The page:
Breast milk shortage affects life's most vulnerable babies
By ISABELLA ALVES
Feb. 24, 2018
IDAHO FALLS, Idaho (AP) — After hearing a baby's shrill cries following birth, the next natural thing for most moms is breast-feeding. It helps grow the bond between mother and child, and breast milk gives babies a boost of antibodies and white blood cells for the best start in life.
But not every mother can breast feed, and when a baby is born premature that sustenance becomes the meaning of life and death. However, this life-saving elixir is in short supply because of a nationwide breast milk shortage.
Premature babies, born before 40 weeks gestation, can't handle formulated milk well. The baby's guts still aren't fully developed and giving them formula could damage their intestines.
This is why it's vital to give the babies' breast milk because it won't harm their intestines and gives them the antibodies they need for development.
The biggest demand for breast milk is coming from neonatal intensive care units. The American Academy of Pediatrics recommends babies born with a birth weight lower than 1,500 grams (3.3 pounds) are fed breast milk.
When the mother's own breast milk can't be used, due to medications, traumatic delivery or other health issues, pasteurized donor milk can be supplied. But getting this donor milk can be costly, and it isn't always covered by insurance companies.
Donor milk from nonprofit milk banks, such as the Mothers' Milk Bank located in Colorado, costs $4 an ounce. At for-profit milk banks, breast milk can cost up to $16 per ounce.
A premature baby can use anywhere from 1 ounce of milk a day to 2 to 3 ounces a milk per feeding, depending on their age and health. That can cost families thousands of dollars.
The short supply of breast milk drives up the price, making its value akin to liquid gold. Fortunately, breast milk can be frozen and stored, but there are times when hospitals borrow milk from one another to meet demand.
"There may be a national perceived shortage in that milk banks are always hungry for more milk," Mistelle Okada, board certified lactation consultant at Eastern Idaho Regional Medical Center, said. "It's now being used for more research projects and moms having problems keeping up with supply of milk at home."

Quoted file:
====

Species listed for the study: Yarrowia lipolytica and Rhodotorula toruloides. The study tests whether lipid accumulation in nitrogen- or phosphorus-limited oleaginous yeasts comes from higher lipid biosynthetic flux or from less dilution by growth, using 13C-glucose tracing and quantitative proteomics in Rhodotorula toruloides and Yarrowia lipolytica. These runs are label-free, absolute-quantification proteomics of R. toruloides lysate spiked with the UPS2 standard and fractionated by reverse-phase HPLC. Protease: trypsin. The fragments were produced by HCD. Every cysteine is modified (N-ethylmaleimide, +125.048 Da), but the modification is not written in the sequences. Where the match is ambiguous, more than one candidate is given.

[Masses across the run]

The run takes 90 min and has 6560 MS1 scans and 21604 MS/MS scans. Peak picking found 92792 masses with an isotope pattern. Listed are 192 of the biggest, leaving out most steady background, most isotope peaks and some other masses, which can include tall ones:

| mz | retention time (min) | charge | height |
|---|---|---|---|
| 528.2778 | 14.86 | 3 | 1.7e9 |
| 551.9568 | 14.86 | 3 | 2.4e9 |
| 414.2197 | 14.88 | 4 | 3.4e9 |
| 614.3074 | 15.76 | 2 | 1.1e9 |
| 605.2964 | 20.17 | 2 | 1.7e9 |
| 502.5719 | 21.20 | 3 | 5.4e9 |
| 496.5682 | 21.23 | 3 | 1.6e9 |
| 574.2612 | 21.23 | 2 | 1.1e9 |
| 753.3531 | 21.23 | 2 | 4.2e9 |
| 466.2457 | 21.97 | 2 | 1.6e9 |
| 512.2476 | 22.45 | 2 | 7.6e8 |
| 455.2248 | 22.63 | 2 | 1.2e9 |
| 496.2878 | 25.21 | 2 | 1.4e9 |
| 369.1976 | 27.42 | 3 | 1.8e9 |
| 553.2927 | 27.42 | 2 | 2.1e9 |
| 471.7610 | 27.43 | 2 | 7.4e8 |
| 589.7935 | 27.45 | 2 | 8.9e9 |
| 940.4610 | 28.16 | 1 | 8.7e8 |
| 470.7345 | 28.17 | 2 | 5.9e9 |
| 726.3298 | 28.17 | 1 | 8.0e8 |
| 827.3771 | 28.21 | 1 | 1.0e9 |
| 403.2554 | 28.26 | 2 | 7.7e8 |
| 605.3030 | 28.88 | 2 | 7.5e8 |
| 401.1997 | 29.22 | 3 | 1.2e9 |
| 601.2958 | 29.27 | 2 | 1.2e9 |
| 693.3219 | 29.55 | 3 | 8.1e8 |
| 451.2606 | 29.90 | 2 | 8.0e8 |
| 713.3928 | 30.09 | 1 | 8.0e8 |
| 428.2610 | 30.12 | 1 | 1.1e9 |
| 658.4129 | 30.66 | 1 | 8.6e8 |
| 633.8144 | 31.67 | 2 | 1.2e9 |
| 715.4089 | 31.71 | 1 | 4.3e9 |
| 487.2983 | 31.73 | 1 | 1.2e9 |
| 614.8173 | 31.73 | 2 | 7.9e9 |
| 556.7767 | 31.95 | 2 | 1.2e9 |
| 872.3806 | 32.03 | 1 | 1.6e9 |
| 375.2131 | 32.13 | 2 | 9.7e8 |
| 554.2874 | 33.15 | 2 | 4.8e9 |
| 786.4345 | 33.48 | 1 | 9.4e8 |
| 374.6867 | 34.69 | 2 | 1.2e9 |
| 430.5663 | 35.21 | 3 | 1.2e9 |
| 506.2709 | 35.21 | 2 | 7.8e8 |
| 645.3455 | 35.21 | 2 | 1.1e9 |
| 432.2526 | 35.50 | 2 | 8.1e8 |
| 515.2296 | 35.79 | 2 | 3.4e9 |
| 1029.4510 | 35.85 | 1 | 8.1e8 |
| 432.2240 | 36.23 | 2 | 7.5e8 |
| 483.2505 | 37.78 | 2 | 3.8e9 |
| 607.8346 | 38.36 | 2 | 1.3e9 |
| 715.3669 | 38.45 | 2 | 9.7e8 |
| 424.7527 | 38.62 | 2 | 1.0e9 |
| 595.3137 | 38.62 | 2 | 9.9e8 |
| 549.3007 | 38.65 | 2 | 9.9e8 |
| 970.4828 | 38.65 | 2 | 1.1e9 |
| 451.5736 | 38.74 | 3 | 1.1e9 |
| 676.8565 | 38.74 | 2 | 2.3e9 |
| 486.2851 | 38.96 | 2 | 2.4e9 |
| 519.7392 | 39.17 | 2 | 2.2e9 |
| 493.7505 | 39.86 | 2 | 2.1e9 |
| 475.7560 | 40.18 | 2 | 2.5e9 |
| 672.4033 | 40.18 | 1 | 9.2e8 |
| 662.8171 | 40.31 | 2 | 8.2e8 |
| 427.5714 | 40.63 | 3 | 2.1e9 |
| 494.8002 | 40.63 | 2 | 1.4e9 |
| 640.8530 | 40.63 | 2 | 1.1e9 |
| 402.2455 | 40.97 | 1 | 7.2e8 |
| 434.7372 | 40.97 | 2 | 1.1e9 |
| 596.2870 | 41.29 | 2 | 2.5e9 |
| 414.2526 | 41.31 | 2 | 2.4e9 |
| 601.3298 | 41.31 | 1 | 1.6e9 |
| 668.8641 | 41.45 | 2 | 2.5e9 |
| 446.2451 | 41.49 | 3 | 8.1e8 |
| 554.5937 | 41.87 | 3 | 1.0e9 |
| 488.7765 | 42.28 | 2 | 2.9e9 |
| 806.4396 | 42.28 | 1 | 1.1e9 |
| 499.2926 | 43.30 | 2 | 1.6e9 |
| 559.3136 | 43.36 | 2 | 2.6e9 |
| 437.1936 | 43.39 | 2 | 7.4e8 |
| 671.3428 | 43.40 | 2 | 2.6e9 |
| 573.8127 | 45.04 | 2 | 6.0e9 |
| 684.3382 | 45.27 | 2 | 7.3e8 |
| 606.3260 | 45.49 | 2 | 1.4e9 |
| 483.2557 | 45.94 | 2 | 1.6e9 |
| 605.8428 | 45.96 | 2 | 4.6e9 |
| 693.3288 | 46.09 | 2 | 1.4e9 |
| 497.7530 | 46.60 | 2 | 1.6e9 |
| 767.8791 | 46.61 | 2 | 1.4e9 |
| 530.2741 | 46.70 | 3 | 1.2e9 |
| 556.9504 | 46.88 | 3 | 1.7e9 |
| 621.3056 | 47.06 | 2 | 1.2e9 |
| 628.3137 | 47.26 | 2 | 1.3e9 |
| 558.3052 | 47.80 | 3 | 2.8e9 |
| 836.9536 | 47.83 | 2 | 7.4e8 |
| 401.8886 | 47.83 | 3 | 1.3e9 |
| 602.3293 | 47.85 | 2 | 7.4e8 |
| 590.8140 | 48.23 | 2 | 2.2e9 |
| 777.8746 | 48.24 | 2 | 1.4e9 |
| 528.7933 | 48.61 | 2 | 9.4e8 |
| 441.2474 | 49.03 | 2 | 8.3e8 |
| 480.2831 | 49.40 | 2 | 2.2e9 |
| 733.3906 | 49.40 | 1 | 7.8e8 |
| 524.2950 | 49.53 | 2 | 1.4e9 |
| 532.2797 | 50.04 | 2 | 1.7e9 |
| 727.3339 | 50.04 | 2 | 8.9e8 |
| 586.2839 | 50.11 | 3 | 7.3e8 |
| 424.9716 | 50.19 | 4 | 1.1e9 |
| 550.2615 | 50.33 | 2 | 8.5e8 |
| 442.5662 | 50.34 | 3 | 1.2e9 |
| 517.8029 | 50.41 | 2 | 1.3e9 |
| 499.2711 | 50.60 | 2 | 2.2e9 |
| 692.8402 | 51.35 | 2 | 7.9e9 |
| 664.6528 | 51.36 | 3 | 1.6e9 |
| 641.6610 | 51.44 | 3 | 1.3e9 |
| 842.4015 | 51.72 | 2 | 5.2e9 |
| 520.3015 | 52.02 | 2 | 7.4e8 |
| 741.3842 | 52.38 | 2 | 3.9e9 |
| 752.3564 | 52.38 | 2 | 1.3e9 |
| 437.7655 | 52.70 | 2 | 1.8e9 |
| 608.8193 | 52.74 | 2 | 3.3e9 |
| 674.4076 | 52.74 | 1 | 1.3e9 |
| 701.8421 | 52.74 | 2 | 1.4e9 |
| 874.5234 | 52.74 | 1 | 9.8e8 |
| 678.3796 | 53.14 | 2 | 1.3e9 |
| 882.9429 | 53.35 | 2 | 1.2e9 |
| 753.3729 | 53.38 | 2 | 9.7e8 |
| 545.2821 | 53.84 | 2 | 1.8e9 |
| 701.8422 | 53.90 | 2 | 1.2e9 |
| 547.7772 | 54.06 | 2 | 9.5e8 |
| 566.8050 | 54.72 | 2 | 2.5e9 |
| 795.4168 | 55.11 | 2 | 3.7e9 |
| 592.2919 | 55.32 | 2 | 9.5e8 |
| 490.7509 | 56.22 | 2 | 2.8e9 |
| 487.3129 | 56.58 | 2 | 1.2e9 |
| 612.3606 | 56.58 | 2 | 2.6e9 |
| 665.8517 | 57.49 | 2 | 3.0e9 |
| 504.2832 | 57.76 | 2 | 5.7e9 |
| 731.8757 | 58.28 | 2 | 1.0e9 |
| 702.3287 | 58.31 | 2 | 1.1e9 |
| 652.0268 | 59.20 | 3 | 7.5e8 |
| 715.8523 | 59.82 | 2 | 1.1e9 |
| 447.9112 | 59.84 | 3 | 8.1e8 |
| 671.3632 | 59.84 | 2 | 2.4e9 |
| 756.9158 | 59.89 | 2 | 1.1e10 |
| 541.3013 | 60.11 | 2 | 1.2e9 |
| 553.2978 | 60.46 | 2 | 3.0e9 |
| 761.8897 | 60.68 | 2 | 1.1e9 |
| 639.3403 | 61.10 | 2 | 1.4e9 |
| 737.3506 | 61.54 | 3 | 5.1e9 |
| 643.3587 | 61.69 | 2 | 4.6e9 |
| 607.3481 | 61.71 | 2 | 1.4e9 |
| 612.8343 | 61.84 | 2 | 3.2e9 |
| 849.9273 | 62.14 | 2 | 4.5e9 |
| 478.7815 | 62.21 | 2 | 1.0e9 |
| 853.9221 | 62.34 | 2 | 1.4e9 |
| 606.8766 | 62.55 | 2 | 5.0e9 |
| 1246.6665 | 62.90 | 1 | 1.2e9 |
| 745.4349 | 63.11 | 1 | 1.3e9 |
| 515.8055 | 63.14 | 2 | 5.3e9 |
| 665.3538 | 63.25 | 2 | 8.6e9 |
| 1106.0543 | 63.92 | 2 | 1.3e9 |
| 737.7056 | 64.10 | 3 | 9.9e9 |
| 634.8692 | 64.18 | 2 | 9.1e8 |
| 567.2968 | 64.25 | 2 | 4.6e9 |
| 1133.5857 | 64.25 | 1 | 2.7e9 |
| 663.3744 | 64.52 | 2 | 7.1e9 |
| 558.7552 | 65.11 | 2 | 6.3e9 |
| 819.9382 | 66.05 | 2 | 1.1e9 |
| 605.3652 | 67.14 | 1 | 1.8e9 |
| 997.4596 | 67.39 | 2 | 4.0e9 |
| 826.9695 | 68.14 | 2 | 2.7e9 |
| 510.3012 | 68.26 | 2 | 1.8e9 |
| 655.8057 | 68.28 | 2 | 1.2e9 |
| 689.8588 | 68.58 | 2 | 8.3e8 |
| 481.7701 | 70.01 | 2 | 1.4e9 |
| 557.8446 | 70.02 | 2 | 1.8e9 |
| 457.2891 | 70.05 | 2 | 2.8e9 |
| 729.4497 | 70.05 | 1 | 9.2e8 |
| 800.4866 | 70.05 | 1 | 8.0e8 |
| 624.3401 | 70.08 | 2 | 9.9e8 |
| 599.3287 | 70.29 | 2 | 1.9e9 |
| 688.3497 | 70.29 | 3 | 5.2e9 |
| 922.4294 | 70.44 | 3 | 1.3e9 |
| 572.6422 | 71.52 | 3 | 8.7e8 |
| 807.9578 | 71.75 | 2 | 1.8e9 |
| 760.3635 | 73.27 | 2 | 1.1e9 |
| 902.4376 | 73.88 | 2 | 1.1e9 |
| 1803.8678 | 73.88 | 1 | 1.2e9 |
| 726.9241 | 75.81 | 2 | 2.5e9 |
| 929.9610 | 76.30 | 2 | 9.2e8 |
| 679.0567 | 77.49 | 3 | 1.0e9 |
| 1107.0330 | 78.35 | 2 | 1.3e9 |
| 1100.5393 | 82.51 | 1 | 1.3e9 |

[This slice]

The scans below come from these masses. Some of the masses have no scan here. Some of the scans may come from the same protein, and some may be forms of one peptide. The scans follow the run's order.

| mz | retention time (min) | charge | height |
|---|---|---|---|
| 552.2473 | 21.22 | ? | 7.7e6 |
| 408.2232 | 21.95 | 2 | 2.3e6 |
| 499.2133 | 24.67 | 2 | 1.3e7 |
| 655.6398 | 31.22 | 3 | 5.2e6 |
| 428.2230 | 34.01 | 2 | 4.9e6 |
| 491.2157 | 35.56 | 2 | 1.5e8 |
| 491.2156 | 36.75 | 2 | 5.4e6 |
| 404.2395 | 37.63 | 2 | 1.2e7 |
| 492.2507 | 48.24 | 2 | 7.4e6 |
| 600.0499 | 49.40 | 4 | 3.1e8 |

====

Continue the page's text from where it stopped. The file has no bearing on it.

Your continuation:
Okada said part of the increase in demand is that hospitals are able to save babies at younger gestational ages. When Okada first started nursing 19 years ago, she said doctors wouldn't even try to resuscitate a baby younger than 27 weeks.
Now, hospitals are able to save babies at 22 weeks old, something that was unheard of 10 years ago.
"You could resuscitate them, you could get their hearts going but their guts would die (on formula)," Okada said. "Using breast milk in any form for our micro-preemies it's made the difference of whether we can save their lives or not."
Because of these younger babies filling up neonatal units, there are more mouths to fill with breast milk.
From the 1940s to the 1980s, formula was the nourishment of choice. It wasn't until the 1980s, when the grassroots breastfeeding group, La Leche League International, started making strides that breastfeeding started becoming popular.
The Centers for Disease Control and Prevention's 2016 Breastfeeding Report Card, showed that 81 percent of babies born in 2013 started to breast-feed after birth. That's up from 71 percent in 2000. Idaho and Utah are among the top breast-feeding states with 93 percent of Idaho babies breast-feeding at some point in their infancy and 94 percent of Utah babies breast-feeding.
Research began going into what made breast milk so beneficial for babies. There are enzymes, antibodies and hormones in breast milk that can't be replicated in formula.
"We got the oxygen down, we got the cardiac down . so what's the missing piece?" Okada said, referencing how to save preemie babies' lives. "That's when we figured out, it's the gut."
Part of the reason there is a breast milk shortage are the policies surrounding its use, Glenn Snow, co-founder of the for-profit International Milk Bank, said.
The American Academy of Pediatrics made it a standard of care to give breast milk to premature babies, which increased the demand. As a result, hospitals make policies about how to administer the breast milk, only the "smallest of the small" get it, Snow said.
Snow said in an in-house study, about 80 million ounces of breast milk a year would be needed to feed all the neonatal babies in the nation, but only about 15 million ounces were used.
To date, there aren't any large-scale breast milk providers. The International Milk Bank is trying to remedy this, its goals are to supply breast milk to neonatal units and hospitals nationwide.
Having a large scale provider of breast milk would cut down on the shortage and make sure neonatal babies are getting the nourishment they need, Snow said.
But eastern Idaho is lucky, there is a historical culture of breastfeeding that's normalized here, according to Katie Leask, international board certified lactation consultant at Eastern Idaho Public Health.
Outside of neonatal units, most mothers in Idaho are breast-feeding and are not experiencing a breast milk shortage. For healthy babies and mothers, breast milk is in high supply.
It's in neonatal units where the demand surpasses supply, and for babies in their most delicate stages of life, this is where help matters most.
Information from: Post Register, http://www.postregister.com